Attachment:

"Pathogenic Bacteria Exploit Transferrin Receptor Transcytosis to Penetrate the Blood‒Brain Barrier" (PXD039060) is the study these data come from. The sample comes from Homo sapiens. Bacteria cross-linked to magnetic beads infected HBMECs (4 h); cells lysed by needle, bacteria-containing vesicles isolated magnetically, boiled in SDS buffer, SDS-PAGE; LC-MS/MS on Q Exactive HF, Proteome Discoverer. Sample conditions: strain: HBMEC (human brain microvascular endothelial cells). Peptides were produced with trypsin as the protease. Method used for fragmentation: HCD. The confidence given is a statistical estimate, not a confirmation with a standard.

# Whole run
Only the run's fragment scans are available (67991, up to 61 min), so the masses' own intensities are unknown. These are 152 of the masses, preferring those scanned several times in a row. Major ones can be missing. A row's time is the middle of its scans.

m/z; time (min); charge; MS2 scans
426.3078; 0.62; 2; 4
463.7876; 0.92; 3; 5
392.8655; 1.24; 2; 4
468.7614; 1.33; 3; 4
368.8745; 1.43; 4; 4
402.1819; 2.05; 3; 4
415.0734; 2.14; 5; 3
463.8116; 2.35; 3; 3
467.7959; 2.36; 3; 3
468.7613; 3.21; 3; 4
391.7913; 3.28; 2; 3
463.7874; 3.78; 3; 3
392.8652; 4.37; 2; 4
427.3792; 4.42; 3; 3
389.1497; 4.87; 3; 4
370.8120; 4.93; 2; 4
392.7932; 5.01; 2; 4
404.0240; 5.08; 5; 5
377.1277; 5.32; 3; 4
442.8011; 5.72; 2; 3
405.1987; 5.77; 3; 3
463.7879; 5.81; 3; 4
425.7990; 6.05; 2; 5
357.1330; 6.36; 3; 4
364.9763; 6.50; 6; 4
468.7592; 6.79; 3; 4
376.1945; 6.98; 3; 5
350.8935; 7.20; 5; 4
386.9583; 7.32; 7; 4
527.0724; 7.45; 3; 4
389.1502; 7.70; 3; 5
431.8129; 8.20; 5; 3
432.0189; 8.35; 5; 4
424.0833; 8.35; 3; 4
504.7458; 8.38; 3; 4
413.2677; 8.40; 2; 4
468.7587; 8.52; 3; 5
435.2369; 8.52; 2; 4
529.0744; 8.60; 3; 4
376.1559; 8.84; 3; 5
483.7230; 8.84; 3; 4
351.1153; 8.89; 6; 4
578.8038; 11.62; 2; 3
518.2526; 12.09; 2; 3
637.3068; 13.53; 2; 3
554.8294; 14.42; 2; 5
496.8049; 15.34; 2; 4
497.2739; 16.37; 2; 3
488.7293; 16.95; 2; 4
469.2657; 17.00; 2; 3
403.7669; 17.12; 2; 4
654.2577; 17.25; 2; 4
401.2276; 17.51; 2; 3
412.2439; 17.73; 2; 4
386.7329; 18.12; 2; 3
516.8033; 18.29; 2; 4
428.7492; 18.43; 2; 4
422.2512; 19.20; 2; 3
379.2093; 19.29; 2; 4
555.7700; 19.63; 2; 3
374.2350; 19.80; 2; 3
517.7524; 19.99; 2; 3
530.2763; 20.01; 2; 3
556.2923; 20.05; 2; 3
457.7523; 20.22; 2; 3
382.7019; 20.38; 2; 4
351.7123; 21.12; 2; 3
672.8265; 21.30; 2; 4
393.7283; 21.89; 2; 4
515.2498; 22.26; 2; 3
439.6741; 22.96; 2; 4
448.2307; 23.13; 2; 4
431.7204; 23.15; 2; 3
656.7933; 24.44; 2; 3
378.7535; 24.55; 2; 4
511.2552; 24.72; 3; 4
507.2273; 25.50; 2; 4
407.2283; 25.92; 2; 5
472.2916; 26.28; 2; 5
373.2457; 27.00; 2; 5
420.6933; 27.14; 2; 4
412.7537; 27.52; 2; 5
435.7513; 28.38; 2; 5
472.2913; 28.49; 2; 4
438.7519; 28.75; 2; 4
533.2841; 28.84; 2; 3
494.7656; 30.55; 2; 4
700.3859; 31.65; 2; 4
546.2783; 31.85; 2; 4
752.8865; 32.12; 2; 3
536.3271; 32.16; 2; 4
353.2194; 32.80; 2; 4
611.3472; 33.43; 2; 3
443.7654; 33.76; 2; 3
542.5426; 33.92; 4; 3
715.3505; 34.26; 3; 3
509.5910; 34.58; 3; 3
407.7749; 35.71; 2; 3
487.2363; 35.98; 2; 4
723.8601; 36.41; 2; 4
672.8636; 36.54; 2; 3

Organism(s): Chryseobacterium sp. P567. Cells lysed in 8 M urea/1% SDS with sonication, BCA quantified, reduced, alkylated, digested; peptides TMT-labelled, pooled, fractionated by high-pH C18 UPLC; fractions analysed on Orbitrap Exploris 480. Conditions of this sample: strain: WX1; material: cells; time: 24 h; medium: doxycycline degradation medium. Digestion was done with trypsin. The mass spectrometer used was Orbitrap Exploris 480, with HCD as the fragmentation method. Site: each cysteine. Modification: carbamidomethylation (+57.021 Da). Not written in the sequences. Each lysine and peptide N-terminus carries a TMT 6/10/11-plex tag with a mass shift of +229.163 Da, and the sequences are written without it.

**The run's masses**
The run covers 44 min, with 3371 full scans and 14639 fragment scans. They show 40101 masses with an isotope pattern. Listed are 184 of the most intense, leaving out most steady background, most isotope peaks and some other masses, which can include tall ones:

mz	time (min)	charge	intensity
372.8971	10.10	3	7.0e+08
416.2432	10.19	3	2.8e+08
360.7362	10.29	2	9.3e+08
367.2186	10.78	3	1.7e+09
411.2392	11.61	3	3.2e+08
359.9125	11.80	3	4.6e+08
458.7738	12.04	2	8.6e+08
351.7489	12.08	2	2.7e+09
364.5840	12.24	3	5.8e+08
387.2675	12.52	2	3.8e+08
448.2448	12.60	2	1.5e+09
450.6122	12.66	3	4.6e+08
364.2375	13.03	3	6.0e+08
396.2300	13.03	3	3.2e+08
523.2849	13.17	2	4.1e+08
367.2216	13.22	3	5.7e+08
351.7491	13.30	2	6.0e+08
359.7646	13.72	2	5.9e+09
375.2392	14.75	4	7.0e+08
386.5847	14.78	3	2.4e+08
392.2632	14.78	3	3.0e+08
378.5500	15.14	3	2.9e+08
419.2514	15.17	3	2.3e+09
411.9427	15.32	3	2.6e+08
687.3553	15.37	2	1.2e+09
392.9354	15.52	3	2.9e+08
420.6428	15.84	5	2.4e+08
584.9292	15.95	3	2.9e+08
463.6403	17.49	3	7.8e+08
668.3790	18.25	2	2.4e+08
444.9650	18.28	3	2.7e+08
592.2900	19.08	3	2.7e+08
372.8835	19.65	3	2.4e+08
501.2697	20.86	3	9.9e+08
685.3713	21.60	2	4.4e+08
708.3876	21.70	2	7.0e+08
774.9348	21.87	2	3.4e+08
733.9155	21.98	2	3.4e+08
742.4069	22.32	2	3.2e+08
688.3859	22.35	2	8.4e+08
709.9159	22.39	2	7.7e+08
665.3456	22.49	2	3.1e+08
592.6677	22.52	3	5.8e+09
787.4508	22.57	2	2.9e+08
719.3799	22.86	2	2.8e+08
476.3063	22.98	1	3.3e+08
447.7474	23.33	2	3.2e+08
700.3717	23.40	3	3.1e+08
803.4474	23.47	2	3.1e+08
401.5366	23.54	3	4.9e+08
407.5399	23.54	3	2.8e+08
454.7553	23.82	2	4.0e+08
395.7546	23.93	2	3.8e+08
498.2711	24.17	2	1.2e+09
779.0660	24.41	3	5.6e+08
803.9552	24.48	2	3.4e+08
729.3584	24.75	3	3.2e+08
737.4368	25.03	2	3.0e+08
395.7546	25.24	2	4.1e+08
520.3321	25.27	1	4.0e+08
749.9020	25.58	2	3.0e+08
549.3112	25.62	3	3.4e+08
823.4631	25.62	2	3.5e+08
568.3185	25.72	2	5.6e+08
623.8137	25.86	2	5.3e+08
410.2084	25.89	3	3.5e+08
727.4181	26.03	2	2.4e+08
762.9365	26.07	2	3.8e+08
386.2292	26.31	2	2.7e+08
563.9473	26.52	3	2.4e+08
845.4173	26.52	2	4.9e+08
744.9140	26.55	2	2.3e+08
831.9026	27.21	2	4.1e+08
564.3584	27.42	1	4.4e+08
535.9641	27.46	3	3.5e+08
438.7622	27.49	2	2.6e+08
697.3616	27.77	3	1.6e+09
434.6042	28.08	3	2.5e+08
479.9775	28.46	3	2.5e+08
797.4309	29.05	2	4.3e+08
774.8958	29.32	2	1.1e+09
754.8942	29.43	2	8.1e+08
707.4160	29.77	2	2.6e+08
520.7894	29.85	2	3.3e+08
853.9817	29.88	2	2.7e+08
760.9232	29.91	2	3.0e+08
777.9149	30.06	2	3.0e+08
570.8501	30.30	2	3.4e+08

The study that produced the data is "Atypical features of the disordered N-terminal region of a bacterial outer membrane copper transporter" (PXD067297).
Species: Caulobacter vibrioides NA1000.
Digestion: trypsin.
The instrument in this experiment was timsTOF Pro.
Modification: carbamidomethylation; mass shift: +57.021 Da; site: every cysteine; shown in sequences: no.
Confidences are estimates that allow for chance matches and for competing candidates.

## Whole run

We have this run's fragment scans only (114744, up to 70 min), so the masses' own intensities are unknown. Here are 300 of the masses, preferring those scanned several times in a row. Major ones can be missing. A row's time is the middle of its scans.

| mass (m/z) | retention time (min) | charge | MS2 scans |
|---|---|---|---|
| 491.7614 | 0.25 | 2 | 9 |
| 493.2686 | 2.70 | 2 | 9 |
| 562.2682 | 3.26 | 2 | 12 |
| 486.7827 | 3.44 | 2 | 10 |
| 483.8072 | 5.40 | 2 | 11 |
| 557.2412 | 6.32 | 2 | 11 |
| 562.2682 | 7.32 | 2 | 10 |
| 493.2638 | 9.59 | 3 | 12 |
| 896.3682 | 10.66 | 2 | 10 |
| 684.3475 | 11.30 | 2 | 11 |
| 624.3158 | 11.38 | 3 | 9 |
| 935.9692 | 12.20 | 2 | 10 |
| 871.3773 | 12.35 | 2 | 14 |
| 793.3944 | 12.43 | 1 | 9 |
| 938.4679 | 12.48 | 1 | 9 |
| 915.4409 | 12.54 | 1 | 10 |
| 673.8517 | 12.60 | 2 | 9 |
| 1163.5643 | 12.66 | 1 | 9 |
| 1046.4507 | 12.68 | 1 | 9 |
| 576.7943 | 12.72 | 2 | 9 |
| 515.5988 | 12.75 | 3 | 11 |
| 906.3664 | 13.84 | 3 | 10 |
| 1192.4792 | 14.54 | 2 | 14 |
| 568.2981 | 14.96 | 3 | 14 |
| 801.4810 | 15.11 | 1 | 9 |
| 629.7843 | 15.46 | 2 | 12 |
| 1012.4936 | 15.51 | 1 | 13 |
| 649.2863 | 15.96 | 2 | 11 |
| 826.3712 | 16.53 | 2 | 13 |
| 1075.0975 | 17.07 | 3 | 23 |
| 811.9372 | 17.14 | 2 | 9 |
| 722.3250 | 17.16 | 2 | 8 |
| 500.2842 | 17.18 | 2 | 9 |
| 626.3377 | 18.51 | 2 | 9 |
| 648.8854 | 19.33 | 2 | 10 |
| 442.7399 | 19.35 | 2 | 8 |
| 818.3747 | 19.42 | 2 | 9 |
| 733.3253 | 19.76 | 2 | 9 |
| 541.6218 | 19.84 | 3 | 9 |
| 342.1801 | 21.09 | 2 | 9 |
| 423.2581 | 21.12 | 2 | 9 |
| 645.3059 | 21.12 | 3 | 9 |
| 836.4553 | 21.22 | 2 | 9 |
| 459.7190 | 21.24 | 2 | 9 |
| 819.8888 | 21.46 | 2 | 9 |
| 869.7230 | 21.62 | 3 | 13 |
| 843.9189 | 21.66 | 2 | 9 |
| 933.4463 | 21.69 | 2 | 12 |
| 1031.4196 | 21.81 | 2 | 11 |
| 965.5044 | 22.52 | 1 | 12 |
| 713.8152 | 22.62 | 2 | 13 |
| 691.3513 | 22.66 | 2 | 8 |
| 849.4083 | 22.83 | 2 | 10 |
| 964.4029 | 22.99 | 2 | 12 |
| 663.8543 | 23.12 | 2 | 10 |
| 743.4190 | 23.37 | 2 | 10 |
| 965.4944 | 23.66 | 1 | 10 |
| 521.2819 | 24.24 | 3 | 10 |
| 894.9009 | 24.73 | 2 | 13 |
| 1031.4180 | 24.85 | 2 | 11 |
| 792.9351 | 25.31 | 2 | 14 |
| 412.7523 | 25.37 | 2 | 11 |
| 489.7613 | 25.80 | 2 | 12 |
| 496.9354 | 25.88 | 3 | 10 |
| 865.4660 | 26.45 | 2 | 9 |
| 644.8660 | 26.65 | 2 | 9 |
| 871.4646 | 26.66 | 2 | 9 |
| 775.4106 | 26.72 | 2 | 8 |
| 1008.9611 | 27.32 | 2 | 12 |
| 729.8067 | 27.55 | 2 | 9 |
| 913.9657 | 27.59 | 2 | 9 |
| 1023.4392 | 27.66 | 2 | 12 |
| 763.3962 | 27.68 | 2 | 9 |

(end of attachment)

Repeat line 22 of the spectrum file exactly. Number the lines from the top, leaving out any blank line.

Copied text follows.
404.0240; 5.08; 5; 5